Virtual assistants are going a long way to making our life easier. They find information for us, play songs for us and also make calls apart from many other daily activities. But the Facebook Artificial Intelligence Research (FAIR) centre is far from being satisfied. Researchers Douwe Keila, Jason Weston, Harm de Vries, Kurt Shuster, Dhruv Batra and Devi Parikh, want to take AI and virtual assistants to the next level. They want to use natural language to make travel more attractive.
Full comprehension of human language has been a difficult aim to achieve for some time now. The research team at FAIR are teaching the artificial intelligence systems to understand language by getting them to ‘guide’ virtual tourists around New York City. They have developed a new research task, called Talk The Walk, which explores this embodied AI approach while introducing a degree of realism not previously found in this area.
New AI Task
In this new AI task, two agents have to talk to each other and accomplish a goal. The goal is to navigate to a specific location in the city or any tourist location. But the setting is not game-like, which can be seen in many other tasks. Here, the goal is to navigate and roam through 360-degree images of actual city streets, in this case, New York. The researchers at FAIR have created a guide agent which sees a map of the streets and the neighbourhood. Using a novel attention mechanism called MASC (Masked Attention for Spatial Convolution), the researchers helped the guide bot focus on the right place on the map.
This work really goes on a long way to improve the research community’s understanding of perception and communication. Those aspects can lead to grounded language learning and provide a stress test for language as a method of interaction. The FAIR team have also released the baselines and data set for the task of Talk The Walk. This will help other researchers by providing a framework to evaluate embodied AI models especially related to dialogue.
The Unlikely Pairing Of Tourism And AI
360-degree images were used by FAIR researchers to train the systems and demonstrate grounded language. The researchers took images from five New York city neighbourhoods — Hell’s Kitchen, East Village, Financial District, Upper East Side, and Williamsburg. The areas have grid-based layouts and four-cornered intersection and serve as the first-person perception for the tourist agent.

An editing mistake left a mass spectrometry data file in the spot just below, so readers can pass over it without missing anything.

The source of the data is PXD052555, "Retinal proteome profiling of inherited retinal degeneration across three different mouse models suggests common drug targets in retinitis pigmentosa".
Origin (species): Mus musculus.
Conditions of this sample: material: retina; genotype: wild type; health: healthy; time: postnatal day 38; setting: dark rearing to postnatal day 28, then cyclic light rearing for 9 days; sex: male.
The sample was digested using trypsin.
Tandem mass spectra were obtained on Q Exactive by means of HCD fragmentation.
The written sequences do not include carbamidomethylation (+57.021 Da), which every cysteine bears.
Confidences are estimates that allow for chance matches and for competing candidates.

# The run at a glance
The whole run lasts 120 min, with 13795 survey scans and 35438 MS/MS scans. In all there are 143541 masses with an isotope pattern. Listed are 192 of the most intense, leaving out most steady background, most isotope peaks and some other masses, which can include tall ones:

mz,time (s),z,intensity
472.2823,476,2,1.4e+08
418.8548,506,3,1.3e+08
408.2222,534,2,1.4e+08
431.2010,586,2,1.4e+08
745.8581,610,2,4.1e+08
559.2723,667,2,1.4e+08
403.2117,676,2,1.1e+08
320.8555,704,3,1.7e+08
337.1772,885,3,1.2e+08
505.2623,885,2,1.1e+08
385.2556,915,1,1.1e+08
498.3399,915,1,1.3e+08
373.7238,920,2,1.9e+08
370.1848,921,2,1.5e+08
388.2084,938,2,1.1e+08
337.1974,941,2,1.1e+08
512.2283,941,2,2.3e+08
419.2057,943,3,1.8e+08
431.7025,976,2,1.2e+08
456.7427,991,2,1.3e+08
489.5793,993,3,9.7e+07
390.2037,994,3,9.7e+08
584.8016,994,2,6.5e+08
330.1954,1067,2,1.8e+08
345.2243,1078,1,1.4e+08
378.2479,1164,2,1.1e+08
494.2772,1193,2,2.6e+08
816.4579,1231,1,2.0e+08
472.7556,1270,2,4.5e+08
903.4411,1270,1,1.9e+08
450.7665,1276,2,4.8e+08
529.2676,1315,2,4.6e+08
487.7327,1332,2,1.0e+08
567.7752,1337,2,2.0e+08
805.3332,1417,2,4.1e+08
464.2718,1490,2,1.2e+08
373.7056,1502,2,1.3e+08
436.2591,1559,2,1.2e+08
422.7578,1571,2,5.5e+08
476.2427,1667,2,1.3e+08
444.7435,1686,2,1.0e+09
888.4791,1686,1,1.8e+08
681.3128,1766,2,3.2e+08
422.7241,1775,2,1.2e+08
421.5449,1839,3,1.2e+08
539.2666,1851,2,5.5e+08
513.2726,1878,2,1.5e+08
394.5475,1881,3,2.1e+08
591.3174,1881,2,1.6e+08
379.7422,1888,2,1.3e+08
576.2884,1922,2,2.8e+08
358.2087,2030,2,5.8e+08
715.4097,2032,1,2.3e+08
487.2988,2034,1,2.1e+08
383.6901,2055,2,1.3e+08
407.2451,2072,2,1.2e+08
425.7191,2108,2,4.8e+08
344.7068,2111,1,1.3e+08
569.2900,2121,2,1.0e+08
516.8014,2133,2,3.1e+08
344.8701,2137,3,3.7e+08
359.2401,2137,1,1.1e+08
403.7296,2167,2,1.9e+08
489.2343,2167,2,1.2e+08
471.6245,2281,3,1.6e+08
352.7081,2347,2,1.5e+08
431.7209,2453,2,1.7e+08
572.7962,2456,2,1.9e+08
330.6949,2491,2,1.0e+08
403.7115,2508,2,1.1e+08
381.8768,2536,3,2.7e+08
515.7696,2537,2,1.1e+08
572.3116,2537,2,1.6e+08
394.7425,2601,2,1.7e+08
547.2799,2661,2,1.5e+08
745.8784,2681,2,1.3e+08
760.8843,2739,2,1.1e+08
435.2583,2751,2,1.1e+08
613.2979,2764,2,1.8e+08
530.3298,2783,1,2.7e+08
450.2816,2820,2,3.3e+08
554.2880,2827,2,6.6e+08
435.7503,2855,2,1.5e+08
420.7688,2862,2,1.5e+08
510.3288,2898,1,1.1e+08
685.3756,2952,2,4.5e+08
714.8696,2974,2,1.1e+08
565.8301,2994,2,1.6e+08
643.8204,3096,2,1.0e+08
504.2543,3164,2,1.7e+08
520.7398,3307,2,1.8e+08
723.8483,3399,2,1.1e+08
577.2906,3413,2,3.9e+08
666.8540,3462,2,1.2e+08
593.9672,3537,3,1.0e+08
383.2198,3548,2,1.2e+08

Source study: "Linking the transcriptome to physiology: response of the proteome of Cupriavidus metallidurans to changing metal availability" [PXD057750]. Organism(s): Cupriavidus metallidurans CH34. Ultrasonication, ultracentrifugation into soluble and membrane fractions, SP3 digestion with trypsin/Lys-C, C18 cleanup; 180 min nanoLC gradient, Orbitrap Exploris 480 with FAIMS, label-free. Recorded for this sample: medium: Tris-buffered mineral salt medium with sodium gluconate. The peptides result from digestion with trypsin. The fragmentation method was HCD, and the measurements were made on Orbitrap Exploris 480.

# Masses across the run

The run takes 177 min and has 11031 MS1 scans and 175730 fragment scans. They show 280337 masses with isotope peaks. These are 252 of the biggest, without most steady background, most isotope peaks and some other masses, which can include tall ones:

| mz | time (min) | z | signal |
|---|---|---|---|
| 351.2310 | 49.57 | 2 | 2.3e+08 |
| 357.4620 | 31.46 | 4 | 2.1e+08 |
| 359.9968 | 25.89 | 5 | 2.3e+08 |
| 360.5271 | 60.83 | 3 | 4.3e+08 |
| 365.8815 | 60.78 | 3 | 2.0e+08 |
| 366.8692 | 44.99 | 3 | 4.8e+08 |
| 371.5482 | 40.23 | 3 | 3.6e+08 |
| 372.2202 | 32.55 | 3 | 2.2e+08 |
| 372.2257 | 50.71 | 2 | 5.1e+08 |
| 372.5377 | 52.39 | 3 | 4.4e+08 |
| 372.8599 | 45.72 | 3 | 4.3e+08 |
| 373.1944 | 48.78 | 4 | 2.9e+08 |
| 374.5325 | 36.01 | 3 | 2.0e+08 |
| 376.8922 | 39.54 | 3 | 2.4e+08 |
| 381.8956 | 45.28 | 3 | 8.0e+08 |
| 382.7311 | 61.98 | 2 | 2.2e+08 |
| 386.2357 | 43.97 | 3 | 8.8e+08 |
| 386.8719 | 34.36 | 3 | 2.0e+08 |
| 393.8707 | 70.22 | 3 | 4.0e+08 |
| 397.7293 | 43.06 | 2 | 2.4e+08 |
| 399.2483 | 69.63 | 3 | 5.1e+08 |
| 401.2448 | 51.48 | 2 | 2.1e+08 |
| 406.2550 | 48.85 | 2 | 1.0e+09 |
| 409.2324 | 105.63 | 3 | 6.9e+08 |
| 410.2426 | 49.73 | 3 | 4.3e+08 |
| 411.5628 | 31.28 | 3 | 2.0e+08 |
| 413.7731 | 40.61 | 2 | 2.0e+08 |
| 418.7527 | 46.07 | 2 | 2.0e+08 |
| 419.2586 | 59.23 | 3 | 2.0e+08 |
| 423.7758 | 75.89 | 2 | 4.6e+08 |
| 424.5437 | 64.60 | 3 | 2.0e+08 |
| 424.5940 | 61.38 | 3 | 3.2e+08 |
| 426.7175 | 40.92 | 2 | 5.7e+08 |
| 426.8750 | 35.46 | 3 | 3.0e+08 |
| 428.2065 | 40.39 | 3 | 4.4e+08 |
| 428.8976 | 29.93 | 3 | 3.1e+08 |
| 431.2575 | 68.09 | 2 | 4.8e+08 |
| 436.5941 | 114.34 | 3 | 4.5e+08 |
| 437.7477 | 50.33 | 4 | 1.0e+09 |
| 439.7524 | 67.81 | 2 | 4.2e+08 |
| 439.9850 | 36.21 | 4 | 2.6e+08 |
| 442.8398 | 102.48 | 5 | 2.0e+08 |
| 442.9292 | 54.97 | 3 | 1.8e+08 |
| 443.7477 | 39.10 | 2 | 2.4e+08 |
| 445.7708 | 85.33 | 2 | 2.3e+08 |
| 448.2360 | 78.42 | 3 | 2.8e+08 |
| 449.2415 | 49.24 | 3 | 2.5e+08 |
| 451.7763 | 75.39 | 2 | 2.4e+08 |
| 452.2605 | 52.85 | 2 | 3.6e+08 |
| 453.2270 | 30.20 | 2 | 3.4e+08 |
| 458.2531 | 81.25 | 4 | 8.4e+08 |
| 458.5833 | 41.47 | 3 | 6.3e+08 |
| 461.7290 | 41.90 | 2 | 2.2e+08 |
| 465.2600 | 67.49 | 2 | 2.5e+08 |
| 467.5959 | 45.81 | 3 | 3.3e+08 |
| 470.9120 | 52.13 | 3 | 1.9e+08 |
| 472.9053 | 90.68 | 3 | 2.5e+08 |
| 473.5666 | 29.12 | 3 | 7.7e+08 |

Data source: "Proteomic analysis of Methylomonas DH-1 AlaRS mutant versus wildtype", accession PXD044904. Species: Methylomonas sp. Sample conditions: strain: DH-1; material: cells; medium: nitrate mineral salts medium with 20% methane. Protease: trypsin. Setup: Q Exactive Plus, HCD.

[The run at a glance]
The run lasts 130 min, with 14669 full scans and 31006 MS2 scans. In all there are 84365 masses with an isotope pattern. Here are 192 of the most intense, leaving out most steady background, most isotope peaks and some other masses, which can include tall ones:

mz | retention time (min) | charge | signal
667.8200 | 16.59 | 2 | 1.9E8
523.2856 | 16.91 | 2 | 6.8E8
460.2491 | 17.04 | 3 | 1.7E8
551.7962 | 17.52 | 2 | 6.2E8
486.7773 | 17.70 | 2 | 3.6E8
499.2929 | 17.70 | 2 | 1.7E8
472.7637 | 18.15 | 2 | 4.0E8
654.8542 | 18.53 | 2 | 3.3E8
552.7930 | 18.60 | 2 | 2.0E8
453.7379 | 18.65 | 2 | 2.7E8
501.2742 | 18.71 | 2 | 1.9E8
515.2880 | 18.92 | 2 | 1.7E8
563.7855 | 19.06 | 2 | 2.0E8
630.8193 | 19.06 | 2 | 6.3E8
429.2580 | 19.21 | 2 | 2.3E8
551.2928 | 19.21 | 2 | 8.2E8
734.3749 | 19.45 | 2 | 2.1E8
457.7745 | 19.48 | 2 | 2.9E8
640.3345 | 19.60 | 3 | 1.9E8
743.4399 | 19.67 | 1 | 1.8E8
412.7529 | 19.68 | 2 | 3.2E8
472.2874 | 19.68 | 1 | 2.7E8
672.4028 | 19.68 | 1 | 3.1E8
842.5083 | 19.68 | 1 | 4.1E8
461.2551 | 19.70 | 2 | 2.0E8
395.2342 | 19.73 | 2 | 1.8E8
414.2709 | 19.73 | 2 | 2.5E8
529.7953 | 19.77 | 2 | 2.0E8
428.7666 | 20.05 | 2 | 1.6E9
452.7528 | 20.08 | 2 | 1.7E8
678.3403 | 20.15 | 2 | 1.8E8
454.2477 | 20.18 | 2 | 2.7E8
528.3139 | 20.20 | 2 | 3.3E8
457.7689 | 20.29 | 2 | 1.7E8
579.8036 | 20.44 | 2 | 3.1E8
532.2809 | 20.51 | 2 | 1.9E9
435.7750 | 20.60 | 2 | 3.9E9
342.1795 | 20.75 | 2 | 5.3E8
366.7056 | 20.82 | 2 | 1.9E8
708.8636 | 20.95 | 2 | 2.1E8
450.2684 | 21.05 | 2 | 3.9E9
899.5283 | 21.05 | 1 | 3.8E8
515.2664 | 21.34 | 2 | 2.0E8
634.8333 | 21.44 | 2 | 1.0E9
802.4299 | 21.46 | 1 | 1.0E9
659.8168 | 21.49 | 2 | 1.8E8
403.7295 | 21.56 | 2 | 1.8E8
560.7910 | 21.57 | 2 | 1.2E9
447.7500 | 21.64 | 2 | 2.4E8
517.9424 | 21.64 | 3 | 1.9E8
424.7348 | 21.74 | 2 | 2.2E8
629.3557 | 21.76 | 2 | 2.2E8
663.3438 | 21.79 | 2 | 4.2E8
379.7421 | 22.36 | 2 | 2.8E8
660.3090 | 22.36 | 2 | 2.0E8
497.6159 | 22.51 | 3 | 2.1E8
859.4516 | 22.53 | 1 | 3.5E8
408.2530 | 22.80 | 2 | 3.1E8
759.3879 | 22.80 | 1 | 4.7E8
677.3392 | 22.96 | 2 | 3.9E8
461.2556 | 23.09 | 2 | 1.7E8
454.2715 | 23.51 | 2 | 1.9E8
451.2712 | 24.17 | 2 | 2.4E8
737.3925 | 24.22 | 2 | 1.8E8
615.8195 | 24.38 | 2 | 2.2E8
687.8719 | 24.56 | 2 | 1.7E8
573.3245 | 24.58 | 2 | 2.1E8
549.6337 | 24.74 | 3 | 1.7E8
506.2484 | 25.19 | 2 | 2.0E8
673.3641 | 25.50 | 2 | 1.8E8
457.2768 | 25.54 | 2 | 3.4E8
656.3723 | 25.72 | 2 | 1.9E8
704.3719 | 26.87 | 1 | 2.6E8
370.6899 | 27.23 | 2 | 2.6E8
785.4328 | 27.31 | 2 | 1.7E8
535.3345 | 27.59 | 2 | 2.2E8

In an era when simulation rules, FAIR’s bet on working with realism is like a breath of fresh air in AI. Researchers at FAIR have been also successful to create natural language conversations between two agents. In fact, researchers preferred real human talk rather than worded messages such as one sees on Google Maps. The interaction between AI agents promises to be closer to the language we use in our day-to-day life. The participants were given the same guide agents and tourist agents with the same navigation goals and constraints.
The guiding agent has only access to only a two-dimensional overhead map with landmarks and noticeable places such as restaurants and hotels. Both agents are not able to see what the others see. Therefore, reaching a place requires great communication between the two agents. Each experiment has the target achieved when guide agent thinks that the tourist agent has reached the required destination. If the prediction is accurate the episode, (using some RL terminology) is marked as successful otherwise marked as incorrect. There is no limit on the number of communication messages.
Building Communication Between Agents
Communication between artificially intelligent agents has been always a prime target. The research team at FAIR looked to focus their research on natural language but also came up with communication protocols for robots which are different from human ones. There were two scenarios as researchers Weston and Kiela put it :
“In the first setting, agents communicated via continuous vectors, meaning they transferred raw data to one another. Those continuous vectors included, for example, representations of what the tourists were observing and doing, to help the map-based guides localise their counterparts.”
The second output, “The second emergent communication setting took a different approach, using what the researchers refer to as synthetic language. In this setting, communication was far more simplified than natural language, using a very limited set of discrete symbols to convey information. By giving the bots the option of communicating in the simplest form possible, the interactions are fast and precise and give us a good idea of how well we could perform with natural language.”
Building Environment based AI
The researchers try to make it very clear that this task is not a competition. They stated:
“Talk the Walk isn’t a competition between natural language and synthetic interactions but rather an attempt to offer clarity and quantifiable results related to the ultimate goal of creating machines that can effectively “talk” to humans and to one another.”
They also added that grounding AI tasks in reality is also very important. Going forward environment-based AI will be really important. Again attention mechanisms are used extensively to translate embeddings of places to tourist state transitions (directions to take left or right). This also helps the guide agent to know where the tourist agent is currently.
The researchers stress that grounding the AI tasks in reality is important. But building such systems can be hard. For example, some tasks like reading letters in signage were not taken up by the researchers. This gives us a good understanding of building embodied AI can be really difficult because it consists of perceiving a given environment, navigating through it, and communicating about it.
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